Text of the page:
The feature is called Can chick lit teach you about money? and it is all about the “growing category of personal finance ‘chick lit'”. As it turns out, this isn’t a new fiction genre providing the frugal antidote to the Shopaholic books. (Although that would be fun, no?) Apparently this is now the favoured description for personal finance books aimed at women: publishers have decided to give them more “shelf appeal” by slapping on those tried-and-tested pink chick lit covers, with pictures of shoes and stuff.
Take a look at the retina-stinging array of books mentioned in the feature, and you’ll see what I mean. They include Shoo, Jimmy Choo, which I read and liked; I haven’t read the others (yet).
Anyway, here’s the bit where I come in (woop woop):
Katherine Orr, Harlequin’s vice-president of public relations, says the recession and a still-recovering economy has made women nervous…The recession spawned a cottage industry of personal finance blogs aimed at women announcing their brave switches from designer labels to thrift-store finds. Before The Frugalista Files, there was Miss Thrifty and The Recessionista, to name a couple.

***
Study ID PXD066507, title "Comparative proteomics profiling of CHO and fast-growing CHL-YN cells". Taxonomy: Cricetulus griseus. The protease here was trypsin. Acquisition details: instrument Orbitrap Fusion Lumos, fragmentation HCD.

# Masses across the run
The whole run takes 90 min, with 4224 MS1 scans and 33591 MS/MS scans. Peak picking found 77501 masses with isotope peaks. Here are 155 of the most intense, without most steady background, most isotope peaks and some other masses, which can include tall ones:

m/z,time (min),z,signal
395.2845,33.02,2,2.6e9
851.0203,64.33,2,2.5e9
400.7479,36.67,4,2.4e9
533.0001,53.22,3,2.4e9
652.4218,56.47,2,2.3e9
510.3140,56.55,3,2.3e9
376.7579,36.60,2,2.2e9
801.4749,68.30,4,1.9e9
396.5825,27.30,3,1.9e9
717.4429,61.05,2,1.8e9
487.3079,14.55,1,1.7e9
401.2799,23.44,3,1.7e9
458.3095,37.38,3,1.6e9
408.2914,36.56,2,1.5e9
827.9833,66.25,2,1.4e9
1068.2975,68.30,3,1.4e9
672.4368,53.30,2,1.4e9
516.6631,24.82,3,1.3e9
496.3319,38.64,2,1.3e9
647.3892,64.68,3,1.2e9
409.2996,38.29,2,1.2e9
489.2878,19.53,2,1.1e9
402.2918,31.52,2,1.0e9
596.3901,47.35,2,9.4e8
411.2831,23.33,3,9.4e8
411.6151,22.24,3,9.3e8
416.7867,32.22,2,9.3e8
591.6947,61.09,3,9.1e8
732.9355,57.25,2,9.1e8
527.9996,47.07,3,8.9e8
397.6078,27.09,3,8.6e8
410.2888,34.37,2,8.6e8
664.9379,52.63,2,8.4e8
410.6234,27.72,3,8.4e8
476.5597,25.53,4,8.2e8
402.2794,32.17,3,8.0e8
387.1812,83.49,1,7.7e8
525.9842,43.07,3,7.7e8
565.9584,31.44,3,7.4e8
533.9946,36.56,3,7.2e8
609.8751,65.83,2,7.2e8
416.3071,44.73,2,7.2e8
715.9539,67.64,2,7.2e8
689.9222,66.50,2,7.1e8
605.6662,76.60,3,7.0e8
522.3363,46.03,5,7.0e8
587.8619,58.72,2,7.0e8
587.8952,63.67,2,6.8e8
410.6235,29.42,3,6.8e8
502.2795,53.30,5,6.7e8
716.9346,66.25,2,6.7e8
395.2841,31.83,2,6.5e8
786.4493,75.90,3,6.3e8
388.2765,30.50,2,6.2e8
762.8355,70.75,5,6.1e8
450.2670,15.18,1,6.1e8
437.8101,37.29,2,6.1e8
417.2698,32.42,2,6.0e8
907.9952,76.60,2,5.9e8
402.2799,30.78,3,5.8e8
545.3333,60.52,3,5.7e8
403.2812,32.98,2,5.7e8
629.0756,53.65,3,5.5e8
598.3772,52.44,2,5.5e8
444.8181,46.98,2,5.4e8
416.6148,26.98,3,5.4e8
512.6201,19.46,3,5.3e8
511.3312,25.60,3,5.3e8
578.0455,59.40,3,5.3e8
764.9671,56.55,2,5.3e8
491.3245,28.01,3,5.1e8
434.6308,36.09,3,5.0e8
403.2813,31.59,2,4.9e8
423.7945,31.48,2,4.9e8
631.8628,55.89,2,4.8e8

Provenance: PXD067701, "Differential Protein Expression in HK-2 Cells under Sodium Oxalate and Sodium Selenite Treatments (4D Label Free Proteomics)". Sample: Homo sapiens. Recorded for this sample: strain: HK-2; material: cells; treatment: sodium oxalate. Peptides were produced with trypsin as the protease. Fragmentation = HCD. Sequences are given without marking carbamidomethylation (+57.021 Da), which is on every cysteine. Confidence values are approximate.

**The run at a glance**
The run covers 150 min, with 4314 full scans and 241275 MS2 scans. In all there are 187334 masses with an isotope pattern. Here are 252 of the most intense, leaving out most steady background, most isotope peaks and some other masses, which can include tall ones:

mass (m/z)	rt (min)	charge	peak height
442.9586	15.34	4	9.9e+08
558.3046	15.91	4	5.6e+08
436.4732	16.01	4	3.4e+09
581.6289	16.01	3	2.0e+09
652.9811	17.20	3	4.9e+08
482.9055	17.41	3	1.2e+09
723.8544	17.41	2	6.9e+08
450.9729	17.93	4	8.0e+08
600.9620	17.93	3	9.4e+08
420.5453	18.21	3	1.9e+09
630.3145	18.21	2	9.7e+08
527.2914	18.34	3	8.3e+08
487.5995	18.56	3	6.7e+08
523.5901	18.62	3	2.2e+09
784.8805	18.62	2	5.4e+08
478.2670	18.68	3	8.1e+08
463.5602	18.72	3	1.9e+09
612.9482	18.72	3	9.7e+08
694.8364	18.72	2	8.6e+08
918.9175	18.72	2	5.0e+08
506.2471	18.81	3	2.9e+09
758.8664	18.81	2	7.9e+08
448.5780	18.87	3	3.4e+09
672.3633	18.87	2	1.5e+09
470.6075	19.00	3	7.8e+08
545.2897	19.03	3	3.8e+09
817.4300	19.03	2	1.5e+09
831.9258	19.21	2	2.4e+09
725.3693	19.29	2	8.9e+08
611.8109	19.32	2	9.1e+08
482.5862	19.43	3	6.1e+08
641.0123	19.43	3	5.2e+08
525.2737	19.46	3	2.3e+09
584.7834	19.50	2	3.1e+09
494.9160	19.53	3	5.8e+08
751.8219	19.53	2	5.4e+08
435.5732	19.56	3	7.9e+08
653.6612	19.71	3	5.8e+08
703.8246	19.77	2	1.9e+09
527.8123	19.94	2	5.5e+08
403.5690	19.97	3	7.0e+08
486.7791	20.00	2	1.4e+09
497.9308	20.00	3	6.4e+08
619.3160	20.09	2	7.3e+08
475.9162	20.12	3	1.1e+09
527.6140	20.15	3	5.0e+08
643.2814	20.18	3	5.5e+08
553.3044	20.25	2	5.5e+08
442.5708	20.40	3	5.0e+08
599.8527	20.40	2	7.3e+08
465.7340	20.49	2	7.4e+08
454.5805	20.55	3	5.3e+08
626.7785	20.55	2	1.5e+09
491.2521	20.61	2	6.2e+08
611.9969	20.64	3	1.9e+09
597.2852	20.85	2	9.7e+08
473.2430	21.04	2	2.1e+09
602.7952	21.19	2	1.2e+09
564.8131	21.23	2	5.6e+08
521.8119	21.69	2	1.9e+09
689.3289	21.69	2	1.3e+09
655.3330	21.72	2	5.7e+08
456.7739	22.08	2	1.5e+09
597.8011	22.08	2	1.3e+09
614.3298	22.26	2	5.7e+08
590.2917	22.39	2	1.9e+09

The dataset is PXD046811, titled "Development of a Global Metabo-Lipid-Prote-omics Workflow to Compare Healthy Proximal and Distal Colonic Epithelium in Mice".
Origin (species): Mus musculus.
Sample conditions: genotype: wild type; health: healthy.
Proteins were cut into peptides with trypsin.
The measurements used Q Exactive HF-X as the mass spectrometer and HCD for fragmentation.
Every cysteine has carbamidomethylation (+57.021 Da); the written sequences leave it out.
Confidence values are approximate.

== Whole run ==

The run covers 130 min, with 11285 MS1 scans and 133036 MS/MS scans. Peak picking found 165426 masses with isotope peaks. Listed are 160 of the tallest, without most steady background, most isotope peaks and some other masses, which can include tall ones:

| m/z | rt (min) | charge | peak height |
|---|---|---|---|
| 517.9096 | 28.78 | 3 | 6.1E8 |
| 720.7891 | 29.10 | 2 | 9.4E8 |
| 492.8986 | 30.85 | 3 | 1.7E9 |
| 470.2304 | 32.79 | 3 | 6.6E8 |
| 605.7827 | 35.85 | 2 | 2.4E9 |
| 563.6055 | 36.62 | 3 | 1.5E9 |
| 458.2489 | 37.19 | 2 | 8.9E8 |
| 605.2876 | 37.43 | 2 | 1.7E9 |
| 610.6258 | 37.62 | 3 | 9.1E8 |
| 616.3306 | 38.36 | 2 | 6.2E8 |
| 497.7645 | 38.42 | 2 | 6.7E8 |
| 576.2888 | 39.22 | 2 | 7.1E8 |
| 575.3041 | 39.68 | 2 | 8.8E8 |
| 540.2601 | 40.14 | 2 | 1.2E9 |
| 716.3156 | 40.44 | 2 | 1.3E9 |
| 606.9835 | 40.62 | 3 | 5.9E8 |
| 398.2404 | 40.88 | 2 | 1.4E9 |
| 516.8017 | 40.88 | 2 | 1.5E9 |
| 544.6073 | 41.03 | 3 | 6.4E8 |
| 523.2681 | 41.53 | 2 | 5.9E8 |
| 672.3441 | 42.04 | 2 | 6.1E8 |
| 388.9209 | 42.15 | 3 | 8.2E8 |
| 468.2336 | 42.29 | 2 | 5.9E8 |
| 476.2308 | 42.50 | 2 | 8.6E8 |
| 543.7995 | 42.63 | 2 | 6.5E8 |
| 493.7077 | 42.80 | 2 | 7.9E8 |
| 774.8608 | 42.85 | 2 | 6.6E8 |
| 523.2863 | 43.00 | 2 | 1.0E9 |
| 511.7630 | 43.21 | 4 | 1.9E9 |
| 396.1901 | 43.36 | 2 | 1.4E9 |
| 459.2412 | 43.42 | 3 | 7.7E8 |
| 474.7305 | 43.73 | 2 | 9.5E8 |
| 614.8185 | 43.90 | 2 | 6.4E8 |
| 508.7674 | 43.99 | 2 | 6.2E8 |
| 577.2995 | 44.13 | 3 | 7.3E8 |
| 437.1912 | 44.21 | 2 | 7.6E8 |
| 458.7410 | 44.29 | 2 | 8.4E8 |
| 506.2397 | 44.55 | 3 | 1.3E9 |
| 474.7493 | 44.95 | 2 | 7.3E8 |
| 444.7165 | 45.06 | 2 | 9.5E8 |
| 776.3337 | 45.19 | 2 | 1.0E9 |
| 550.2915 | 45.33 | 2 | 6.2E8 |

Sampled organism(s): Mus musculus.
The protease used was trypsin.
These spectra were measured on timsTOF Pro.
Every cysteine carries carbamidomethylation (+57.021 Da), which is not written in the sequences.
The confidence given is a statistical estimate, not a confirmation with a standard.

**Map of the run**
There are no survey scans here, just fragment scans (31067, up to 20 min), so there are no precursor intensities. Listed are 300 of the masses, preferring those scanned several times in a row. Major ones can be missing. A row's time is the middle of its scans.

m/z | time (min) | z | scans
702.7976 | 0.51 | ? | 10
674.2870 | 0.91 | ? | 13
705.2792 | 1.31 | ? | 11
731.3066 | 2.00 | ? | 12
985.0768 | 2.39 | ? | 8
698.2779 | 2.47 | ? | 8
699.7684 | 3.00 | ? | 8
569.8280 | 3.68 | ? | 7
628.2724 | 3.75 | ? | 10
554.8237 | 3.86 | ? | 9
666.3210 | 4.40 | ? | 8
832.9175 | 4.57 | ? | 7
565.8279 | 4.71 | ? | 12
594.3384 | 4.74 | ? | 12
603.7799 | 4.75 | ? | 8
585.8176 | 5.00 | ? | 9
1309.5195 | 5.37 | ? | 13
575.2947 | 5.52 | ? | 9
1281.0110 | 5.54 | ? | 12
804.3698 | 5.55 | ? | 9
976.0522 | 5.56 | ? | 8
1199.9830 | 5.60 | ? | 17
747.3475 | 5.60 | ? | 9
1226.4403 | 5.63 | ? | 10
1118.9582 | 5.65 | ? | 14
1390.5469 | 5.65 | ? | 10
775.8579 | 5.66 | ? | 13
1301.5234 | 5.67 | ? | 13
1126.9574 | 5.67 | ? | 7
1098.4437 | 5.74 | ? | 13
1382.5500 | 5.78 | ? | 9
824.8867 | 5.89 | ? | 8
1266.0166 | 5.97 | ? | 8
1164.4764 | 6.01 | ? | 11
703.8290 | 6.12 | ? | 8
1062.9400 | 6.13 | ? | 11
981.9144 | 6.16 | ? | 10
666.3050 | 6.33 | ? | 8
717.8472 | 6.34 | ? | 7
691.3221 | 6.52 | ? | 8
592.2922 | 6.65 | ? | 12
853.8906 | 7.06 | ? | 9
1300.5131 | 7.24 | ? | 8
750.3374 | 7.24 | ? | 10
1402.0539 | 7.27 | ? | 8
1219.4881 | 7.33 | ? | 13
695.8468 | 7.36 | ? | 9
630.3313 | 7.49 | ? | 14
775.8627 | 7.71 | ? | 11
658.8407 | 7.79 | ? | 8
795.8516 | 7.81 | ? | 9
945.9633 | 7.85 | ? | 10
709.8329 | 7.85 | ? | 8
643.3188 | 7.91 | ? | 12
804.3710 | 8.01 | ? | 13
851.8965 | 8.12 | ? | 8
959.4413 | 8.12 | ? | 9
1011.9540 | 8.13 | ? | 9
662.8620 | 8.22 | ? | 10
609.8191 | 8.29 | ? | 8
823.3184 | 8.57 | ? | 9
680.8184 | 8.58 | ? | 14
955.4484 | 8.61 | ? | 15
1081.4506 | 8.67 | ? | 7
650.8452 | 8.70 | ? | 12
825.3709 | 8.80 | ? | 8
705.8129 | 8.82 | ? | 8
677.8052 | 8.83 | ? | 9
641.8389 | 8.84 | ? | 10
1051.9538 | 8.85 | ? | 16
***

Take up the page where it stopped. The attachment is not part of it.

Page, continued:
Now, in the wake of that endless sea of women-friendly advice blogs, come the book publishers.
“You just don’t know the source [on blogs]. There’s so much citizen journalism out there,” Ms. Orr explains. “I think people turn to brands like Harlequin because they trust them.”
Ah, it’s nice to get a wee shout-out… wait, what’s with the past tense? And this blog is a “cottage industry”?
I get you. Mary Hall of The Recessionista and I, we are the Silas Marners of personal finance-themed literary production, weaving odds and sods on our humble looms. The publishers are the big boys running the mills, I suppose. I don’t mind that description, actually…
However it does seem a shame that the publisher’s spokeswoman felt the need to give personal finance blogs a kick. Blogs, like books, vary in quality. But that stuff about not knowing the “source” sounds like rubbish: I can’t think of a popular personal finance blog that doesn’t draw heavily upon the writer’s personal experiences. Most of them do so over a number of years. At the same time, I have seen books about thriftiness churned out by authors whose previous literary oeuvres had (before frugality was fashionable) focused upon shopping, extravagance and conspicuous consumption.
Also, the reporter conveniently ignores the fact that The Frugalista Files, one of the books covered at length in this piece, started life as a blog. I guess that fly in the ointment is best left unmentioned.
Harlequin, that trusted brand for personal finance literature, rang a bell but I couldn’t think why. So I looked it up.
It’s Mills & Boon!